Local resident co-authors book on the 75-year history of comic books

RACHEL YOUNG PHOTO | Laurence Maslon, co-author of the new book ‘Superheroes!: Capes, Cowls and the Creation of Comic Book Culture,’ with his 5-year-old son, Miles.

When the television series “Batman” premiered in 1966, Laurence Maslon was hooked instantly.

Mr. Maslon, 54, described himself as a “Bat-maniac” when the show came out, and recently penned a book to prove it. The part-time Southold resident co-authored the 304-page “Superheroes! Capes, Cowls, and the Creation of Comic Book Culture” with Michael Kantor.

The book, a full-color companion volume to the three-part PBS documentary “Superheroes: A Never-Ending Battle,” which aired in October, tracks the history of comic book culture from its start in 1938 with the birth of Superman to its formidable presence today as a multibillion dollar industry.

“There weren’t a lot of superhero books when I was growing up,” said Mr. Maslon, who also teaches in the graduate acting program at New York University’s Tisch School of the Arts. “Basically, I wrote the book I wanted to read when I was 12.”

Q: Have you always had an interest in comic books/superheroes?

A: Yeah. I remember being 6 when Batman came on TV in January 1966. I guess I sort of knew a little bit about comic books and stuff but that’s what really sold me. I just was a total “Bat-maniac” and wanted the utility belt and the Batmobile and all that stuff for Christmas. I very quickly got into all the rest of the comic books.

Q: Do readers need to have a deep understanding of comic book culture to enjoy this book?

A: I think you’d have to be living in a cave, and not even a Bat Cave, to not know something about at least one or two of these characters. They’re ubiquitous and this story tells you how we got to that point, from 1938 to today, where they’ve just subsumed every aspect of American pop culture.

Q: If you could have one superpower, what would it be?

A: Well, certainly in junior high school it would have been invisibility but that may have been because of the girls’ locker room. There’s something always appealing about speed. I think maybe deep down every kid wants to be able to run faster than any kid in gym class.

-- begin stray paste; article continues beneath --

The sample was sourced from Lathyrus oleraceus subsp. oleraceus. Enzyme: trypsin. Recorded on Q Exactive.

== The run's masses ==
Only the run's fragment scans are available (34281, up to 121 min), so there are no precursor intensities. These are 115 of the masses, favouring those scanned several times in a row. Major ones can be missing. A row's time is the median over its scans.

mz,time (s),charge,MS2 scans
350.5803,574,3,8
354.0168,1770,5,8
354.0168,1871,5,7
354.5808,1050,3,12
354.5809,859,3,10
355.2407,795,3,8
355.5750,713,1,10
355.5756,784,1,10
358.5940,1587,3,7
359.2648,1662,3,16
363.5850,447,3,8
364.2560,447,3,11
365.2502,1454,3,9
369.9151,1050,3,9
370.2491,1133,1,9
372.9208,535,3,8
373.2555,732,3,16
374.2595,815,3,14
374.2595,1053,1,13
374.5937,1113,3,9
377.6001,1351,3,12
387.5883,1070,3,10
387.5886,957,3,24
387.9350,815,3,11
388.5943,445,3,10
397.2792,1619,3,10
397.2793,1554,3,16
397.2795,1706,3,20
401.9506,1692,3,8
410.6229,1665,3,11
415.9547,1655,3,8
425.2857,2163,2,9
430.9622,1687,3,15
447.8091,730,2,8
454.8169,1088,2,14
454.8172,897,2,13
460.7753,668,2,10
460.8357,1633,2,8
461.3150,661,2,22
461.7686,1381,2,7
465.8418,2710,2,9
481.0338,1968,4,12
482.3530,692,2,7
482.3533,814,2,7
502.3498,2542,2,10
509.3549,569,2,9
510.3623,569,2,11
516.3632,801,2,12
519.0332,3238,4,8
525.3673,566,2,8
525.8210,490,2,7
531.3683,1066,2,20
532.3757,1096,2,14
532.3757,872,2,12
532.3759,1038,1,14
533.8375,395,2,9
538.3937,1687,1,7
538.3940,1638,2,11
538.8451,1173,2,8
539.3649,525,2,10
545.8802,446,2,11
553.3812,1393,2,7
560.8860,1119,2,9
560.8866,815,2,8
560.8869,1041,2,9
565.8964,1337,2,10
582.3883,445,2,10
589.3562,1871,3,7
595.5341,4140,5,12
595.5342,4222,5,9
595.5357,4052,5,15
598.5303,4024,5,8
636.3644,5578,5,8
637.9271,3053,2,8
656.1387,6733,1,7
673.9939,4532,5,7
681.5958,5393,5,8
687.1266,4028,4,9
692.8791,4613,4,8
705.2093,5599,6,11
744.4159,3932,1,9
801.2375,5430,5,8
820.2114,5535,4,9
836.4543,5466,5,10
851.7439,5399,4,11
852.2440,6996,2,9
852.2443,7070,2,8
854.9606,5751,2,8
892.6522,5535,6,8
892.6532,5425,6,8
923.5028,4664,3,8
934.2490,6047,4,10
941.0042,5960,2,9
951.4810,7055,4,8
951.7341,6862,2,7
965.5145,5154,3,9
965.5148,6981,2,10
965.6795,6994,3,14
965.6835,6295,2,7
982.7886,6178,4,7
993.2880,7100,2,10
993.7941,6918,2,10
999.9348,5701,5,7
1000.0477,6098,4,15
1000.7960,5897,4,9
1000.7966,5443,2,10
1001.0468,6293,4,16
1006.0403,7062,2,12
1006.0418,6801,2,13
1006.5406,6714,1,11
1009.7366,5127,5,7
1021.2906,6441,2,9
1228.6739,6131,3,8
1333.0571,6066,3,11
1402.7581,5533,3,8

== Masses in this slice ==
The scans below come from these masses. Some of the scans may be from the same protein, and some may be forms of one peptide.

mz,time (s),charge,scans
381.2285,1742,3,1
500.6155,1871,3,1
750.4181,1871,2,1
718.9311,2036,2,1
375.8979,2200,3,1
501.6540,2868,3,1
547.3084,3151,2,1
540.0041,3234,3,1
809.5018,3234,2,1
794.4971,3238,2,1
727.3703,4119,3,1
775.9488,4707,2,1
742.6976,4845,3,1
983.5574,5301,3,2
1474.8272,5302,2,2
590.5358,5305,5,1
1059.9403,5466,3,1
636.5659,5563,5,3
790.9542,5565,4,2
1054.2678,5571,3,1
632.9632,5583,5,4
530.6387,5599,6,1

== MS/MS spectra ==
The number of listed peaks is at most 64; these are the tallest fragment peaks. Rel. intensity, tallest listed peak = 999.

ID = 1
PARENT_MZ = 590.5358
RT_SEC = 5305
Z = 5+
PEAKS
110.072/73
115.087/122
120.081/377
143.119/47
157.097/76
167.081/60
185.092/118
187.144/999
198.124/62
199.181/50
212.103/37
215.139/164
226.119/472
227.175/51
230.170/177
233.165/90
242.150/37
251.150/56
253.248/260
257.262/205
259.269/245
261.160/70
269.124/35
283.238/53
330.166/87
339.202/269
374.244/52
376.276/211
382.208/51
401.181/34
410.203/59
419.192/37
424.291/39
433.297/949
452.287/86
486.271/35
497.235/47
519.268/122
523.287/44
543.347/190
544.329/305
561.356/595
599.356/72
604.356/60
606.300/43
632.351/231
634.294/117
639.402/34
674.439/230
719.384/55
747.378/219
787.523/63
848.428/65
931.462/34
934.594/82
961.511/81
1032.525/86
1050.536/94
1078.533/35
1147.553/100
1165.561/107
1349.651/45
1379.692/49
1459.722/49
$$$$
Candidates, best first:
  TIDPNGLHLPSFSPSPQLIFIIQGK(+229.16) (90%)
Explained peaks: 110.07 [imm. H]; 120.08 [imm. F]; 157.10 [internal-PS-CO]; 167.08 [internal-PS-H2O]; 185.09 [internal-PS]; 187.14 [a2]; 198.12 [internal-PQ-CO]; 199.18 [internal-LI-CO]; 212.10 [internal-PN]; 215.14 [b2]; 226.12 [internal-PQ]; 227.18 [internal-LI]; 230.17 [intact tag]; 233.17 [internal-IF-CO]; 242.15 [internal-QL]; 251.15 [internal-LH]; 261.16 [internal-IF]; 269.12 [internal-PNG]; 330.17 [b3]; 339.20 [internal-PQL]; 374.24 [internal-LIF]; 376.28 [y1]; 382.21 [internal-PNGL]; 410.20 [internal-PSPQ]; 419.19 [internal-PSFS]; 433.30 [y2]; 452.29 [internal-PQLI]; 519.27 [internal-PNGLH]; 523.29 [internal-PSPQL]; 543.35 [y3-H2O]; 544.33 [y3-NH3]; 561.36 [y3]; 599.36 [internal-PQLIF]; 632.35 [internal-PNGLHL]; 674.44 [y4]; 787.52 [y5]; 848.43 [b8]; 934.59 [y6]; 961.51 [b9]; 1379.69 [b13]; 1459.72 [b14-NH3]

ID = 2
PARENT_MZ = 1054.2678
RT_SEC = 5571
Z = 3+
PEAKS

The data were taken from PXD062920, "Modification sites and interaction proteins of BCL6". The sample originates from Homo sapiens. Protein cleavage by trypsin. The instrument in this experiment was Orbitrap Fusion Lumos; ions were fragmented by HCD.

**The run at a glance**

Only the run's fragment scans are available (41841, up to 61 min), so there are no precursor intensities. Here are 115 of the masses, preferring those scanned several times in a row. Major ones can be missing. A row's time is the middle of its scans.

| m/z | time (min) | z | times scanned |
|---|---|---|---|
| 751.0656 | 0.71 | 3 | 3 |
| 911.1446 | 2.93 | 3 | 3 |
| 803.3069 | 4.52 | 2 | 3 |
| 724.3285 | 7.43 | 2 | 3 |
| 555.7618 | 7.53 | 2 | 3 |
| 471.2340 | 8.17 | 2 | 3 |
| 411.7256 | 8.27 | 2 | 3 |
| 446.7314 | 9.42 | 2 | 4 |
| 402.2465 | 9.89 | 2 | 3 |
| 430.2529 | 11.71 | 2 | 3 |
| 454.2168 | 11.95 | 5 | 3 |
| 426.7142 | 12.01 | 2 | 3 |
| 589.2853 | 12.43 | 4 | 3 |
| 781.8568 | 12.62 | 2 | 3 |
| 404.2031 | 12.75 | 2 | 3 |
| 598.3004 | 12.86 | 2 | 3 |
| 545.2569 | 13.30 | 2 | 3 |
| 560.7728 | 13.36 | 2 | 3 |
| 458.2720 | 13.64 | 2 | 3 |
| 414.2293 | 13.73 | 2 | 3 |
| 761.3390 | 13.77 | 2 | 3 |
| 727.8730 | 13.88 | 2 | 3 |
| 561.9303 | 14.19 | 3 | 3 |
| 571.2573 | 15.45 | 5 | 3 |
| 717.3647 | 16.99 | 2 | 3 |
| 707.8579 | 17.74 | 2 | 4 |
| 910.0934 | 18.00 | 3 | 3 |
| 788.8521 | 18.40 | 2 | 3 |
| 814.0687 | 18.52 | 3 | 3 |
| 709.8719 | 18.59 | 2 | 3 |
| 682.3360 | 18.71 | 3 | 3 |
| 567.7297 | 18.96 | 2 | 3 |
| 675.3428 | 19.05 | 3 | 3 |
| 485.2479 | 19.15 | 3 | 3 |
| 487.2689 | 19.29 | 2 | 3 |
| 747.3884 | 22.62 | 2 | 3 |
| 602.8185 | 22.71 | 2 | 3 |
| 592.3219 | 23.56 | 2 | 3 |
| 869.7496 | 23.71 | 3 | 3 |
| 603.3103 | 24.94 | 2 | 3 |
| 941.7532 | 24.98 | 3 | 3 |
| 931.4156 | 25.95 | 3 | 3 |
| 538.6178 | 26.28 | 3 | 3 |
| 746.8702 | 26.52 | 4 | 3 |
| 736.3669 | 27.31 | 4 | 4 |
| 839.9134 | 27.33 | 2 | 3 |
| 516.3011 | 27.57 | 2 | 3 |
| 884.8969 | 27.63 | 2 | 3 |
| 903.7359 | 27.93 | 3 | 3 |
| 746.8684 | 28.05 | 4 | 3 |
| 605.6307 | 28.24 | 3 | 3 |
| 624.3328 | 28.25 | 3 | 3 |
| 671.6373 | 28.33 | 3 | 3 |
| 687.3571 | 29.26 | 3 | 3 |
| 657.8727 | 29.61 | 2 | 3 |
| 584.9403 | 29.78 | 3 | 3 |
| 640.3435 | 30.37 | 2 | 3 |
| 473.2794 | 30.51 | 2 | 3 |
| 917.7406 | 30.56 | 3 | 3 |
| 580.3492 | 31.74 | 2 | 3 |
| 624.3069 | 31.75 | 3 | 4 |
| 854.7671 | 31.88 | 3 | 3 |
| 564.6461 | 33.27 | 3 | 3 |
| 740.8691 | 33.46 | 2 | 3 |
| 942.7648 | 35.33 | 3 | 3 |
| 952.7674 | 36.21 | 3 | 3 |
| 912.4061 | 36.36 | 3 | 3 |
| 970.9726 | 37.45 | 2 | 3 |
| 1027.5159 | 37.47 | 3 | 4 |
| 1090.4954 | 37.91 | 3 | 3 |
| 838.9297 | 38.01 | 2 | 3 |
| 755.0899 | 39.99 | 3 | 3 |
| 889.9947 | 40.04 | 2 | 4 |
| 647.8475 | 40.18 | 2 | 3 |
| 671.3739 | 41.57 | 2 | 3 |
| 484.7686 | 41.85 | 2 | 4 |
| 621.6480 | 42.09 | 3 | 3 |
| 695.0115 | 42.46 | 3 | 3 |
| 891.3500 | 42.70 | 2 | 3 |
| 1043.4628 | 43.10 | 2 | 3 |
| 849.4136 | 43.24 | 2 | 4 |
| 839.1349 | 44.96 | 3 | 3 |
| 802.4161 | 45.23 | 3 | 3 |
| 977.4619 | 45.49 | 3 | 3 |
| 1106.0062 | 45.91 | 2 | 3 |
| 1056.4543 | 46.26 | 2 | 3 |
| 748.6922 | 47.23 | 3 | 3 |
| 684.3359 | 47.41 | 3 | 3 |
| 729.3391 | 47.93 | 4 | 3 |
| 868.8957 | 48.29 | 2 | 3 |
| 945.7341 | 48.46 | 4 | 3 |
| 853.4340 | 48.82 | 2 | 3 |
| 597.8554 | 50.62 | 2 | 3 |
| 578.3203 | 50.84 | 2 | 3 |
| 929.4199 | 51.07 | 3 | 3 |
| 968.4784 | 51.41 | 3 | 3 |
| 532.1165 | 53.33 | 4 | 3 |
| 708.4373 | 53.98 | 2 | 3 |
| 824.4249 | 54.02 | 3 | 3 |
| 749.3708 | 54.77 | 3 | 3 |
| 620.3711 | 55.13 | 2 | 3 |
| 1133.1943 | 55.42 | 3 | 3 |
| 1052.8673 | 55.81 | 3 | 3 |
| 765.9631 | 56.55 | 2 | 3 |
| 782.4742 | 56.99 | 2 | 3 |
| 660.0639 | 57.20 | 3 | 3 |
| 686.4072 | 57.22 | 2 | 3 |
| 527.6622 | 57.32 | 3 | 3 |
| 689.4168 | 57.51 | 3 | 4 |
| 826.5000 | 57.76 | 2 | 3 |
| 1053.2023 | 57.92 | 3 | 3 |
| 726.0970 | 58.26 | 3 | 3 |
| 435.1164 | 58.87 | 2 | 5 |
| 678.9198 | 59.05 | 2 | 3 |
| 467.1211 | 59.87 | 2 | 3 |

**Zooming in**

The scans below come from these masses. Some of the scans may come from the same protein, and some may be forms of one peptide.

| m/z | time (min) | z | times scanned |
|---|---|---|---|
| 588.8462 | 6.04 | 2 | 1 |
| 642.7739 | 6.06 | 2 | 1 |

Q: Who is your favorite superhero, and why?

A: My favorite is actually a pre-super hero named Doc Savage. He was a pulp hero in the 1930s and was the precursor to Superman. He was a normal guy but he was an autodidact – he taught himself 20 languages, did calisthenics three hours a day, learned every form of combat there was and was smart enough to perform brain surgery on criminals and change their ways. The kinds of heroes I tend to like are what I call “Do it Yourselfers.” Batman is a great example. Not people who come from another planet or are hit by a lightning bolt or are Amazonian princesses but people who work really, really hard at being the best they can be and devote their time to serving others. As I like to say, there’s no human resources office for superheroes. All these guys and gals volunteer one way or another to save the world, and that’s a noble calling.

Q: What was the most challenging part of writing this book?

A: Hard-core superhero fans are a very exacting bunch. They were more negative about this project than I expected them to be and that surprised me. I think because we tried to put out a type of book that was comprehensive, if not definitive, I think a lot of fans felt like, “Well, we knew that already.” But I think that’s a little bit disingenuous because we interviewed over 50 people, many of whom started the comic book industry back in the early ’40s — so no one could know everything that’s in the book.

Q: Why do you think comic superheroes have made such an impression on American culture?

A: As human beings, we are constantly surrounded by things we can’t answer, so we sometimes go to superheroes who can answer things for us. I mean, there’s no superhero called Legislature Man.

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